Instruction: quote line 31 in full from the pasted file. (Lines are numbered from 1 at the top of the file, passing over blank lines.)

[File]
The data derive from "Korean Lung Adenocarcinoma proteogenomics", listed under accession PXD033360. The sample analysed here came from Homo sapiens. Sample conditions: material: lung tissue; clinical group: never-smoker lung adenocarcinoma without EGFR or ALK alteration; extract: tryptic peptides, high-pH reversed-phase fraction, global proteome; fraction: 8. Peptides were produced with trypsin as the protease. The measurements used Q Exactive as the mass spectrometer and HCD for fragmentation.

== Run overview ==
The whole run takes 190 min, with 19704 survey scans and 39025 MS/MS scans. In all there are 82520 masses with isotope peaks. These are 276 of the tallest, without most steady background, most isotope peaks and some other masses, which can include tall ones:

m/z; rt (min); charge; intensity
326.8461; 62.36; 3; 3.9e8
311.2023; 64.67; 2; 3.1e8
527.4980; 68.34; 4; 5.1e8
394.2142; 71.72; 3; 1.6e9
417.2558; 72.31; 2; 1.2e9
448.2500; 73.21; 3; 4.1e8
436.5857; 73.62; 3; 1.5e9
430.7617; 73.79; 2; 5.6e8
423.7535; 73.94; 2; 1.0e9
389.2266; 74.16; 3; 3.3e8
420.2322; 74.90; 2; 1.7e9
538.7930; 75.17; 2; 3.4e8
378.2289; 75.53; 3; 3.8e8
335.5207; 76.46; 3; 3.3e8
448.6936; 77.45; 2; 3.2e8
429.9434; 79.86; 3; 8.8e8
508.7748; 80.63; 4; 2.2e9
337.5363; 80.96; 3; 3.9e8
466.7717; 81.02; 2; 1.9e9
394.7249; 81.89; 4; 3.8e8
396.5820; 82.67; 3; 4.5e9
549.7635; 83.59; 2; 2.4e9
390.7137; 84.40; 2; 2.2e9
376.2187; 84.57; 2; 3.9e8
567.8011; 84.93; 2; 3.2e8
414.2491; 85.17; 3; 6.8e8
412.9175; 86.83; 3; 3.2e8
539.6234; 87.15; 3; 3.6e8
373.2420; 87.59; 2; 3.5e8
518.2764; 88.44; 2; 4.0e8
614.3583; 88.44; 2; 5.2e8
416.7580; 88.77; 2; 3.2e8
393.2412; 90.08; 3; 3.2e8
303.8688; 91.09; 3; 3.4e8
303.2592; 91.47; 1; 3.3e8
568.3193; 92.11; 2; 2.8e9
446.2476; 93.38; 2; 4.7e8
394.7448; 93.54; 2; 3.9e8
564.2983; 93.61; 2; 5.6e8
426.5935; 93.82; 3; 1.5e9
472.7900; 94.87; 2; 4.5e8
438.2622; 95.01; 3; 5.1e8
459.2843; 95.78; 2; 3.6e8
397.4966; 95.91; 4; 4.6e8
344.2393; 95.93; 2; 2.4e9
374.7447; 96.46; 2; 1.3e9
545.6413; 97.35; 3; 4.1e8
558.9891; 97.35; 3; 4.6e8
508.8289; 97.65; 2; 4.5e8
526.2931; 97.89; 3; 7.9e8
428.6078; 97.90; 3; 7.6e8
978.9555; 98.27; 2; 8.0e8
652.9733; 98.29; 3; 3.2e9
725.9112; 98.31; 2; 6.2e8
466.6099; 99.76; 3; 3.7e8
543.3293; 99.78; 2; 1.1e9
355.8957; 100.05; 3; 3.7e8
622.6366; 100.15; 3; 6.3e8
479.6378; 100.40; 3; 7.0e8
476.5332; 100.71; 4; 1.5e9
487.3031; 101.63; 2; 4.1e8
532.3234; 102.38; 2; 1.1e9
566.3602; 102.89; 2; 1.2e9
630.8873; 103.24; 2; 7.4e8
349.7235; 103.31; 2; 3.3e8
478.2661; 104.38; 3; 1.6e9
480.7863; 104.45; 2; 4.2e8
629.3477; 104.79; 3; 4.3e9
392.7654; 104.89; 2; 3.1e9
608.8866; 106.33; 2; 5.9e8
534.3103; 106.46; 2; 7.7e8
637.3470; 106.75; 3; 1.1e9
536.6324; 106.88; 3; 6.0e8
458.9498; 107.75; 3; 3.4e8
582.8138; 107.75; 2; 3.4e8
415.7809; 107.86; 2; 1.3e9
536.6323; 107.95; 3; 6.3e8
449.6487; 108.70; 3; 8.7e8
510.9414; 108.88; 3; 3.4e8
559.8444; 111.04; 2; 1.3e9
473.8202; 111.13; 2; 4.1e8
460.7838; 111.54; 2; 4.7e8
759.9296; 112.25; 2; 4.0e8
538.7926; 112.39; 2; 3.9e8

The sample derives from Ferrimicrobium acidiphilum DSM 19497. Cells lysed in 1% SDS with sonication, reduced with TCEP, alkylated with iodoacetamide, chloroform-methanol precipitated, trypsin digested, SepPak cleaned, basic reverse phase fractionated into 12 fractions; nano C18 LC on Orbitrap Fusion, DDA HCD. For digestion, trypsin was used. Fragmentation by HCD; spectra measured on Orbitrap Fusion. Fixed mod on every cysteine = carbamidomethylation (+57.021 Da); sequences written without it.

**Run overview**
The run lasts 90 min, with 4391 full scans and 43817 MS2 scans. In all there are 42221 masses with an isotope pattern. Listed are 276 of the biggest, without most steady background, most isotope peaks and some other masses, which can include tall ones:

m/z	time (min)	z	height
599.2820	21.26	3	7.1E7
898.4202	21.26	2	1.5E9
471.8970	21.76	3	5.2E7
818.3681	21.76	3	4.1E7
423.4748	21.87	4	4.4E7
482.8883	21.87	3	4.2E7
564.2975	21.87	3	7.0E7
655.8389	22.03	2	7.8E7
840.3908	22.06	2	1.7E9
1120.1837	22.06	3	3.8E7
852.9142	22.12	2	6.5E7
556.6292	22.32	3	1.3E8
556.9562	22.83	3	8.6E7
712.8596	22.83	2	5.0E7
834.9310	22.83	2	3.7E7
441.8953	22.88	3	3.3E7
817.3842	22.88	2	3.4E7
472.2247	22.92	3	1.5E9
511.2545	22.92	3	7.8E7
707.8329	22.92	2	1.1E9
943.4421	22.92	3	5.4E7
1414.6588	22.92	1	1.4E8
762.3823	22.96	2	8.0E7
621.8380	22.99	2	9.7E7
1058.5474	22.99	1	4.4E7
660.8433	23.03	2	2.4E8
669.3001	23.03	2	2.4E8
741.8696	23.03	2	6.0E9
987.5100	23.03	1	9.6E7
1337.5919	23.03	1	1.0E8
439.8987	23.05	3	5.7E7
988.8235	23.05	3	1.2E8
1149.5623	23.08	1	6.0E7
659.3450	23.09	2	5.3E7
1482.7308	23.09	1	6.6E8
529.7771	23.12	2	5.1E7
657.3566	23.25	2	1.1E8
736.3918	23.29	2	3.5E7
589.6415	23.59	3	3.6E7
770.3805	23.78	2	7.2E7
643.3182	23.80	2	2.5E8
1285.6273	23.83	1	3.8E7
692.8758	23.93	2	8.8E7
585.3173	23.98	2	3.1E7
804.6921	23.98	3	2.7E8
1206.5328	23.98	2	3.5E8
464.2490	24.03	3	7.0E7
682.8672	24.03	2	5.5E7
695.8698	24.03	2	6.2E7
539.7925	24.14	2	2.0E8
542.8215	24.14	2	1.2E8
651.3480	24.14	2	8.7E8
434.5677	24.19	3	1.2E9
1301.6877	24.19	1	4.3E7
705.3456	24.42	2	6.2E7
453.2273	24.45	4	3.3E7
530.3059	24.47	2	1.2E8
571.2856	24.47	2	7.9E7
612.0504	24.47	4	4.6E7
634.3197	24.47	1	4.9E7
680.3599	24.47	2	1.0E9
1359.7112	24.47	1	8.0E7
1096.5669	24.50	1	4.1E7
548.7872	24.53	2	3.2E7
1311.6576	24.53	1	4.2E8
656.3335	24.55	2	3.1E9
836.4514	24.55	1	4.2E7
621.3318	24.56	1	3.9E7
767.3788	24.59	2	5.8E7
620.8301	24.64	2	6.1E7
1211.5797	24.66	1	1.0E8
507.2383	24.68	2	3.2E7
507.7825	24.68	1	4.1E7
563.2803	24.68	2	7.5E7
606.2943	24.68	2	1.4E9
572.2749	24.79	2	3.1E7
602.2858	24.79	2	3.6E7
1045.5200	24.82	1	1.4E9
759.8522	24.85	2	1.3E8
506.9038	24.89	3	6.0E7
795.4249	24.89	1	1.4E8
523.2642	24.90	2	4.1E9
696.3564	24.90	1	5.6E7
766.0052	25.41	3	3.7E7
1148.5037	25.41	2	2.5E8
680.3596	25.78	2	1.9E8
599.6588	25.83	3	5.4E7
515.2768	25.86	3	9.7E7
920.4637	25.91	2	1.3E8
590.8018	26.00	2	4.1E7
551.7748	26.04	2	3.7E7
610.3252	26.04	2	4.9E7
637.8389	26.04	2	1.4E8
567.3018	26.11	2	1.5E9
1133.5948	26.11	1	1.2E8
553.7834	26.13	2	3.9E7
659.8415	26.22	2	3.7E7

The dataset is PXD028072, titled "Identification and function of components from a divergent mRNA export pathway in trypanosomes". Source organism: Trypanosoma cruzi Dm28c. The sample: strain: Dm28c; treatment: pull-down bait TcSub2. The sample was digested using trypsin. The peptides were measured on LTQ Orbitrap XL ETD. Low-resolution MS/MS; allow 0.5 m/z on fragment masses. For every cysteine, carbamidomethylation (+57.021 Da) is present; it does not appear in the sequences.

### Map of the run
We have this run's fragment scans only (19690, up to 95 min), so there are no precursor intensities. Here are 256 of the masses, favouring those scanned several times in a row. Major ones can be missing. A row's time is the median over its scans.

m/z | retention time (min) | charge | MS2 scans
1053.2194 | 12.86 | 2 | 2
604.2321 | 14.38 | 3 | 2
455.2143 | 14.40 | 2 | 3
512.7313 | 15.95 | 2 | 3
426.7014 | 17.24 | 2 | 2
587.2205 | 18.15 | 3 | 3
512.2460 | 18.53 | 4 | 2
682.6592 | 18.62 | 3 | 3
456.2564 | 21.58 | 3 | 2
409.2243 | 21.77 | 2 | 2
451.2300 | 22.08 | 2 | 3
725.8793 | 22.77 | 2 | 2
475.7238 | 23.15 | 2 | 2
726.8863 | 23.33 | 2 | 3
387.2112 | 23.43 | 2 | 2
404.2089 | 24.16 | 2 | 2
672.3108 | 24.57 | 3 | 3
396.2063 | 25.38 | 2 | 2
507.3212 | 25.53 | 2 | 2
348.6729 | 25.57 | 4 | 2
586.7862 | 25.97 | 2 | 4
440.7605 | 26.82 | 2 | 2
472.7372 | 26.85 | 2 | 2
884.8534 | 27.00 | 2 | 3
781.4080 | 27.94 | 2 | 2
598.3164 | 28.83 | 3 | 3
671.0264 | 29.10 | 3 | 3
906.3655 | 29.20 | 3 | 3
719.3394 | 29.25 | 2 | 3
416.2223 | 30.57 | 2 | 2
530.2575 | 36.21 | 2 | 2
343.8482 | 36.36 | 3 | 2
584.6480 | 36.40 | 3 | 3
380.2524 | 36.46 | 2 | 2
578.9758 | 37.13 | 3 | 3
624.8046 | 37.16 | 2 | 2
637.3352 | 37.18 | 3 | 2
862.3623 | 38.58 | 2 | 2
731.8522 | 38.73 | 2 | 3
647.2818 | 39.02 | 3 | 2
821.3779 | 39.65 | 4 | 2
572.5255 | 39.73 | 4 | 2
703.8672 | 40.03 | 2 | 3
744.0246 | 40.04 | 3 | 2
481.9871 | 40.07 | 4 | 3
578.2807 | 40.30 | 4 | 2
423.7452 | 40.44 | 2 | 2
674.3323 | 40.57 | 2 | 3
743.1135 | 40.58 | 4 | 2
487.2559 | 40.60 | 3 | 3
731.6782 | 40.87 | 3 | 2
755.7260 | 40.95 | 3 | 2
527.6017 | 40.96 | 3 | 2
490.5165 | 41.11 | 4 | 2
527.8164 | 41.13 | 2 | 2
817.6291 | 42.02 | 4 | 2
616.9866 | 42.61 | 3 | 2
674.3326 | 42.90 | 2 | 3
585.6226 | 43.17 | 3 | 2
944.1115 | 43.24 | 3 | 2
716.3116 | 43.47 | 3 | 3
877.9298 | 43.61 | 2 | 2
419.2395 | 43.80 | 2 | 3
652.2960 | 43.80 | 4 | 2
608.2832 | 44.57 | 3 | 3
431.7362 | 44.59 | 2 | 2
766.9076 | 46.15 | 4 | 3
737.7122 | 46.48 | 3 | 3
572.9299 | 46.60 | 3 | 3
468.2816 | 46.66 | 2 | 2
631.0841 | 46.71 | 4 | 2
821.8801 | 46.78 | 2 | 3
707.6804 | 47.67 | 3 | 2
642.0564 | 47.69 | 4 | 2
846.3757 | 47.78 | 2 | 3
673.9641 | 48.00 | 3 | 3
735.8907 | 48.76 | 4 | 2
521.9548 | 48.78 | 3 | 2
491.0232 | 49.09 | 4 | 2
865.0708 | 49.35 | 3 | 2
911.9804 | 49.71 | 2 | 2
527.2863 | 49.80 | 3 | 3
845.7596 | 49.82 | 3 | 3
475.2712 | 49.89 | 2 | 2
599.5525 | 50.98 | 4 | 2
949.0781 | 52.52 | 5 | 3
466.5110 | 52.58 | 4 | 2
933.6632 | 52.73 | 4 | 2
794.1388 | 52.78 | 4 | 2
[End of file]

412.9175; 86.83; 3; 3.2e8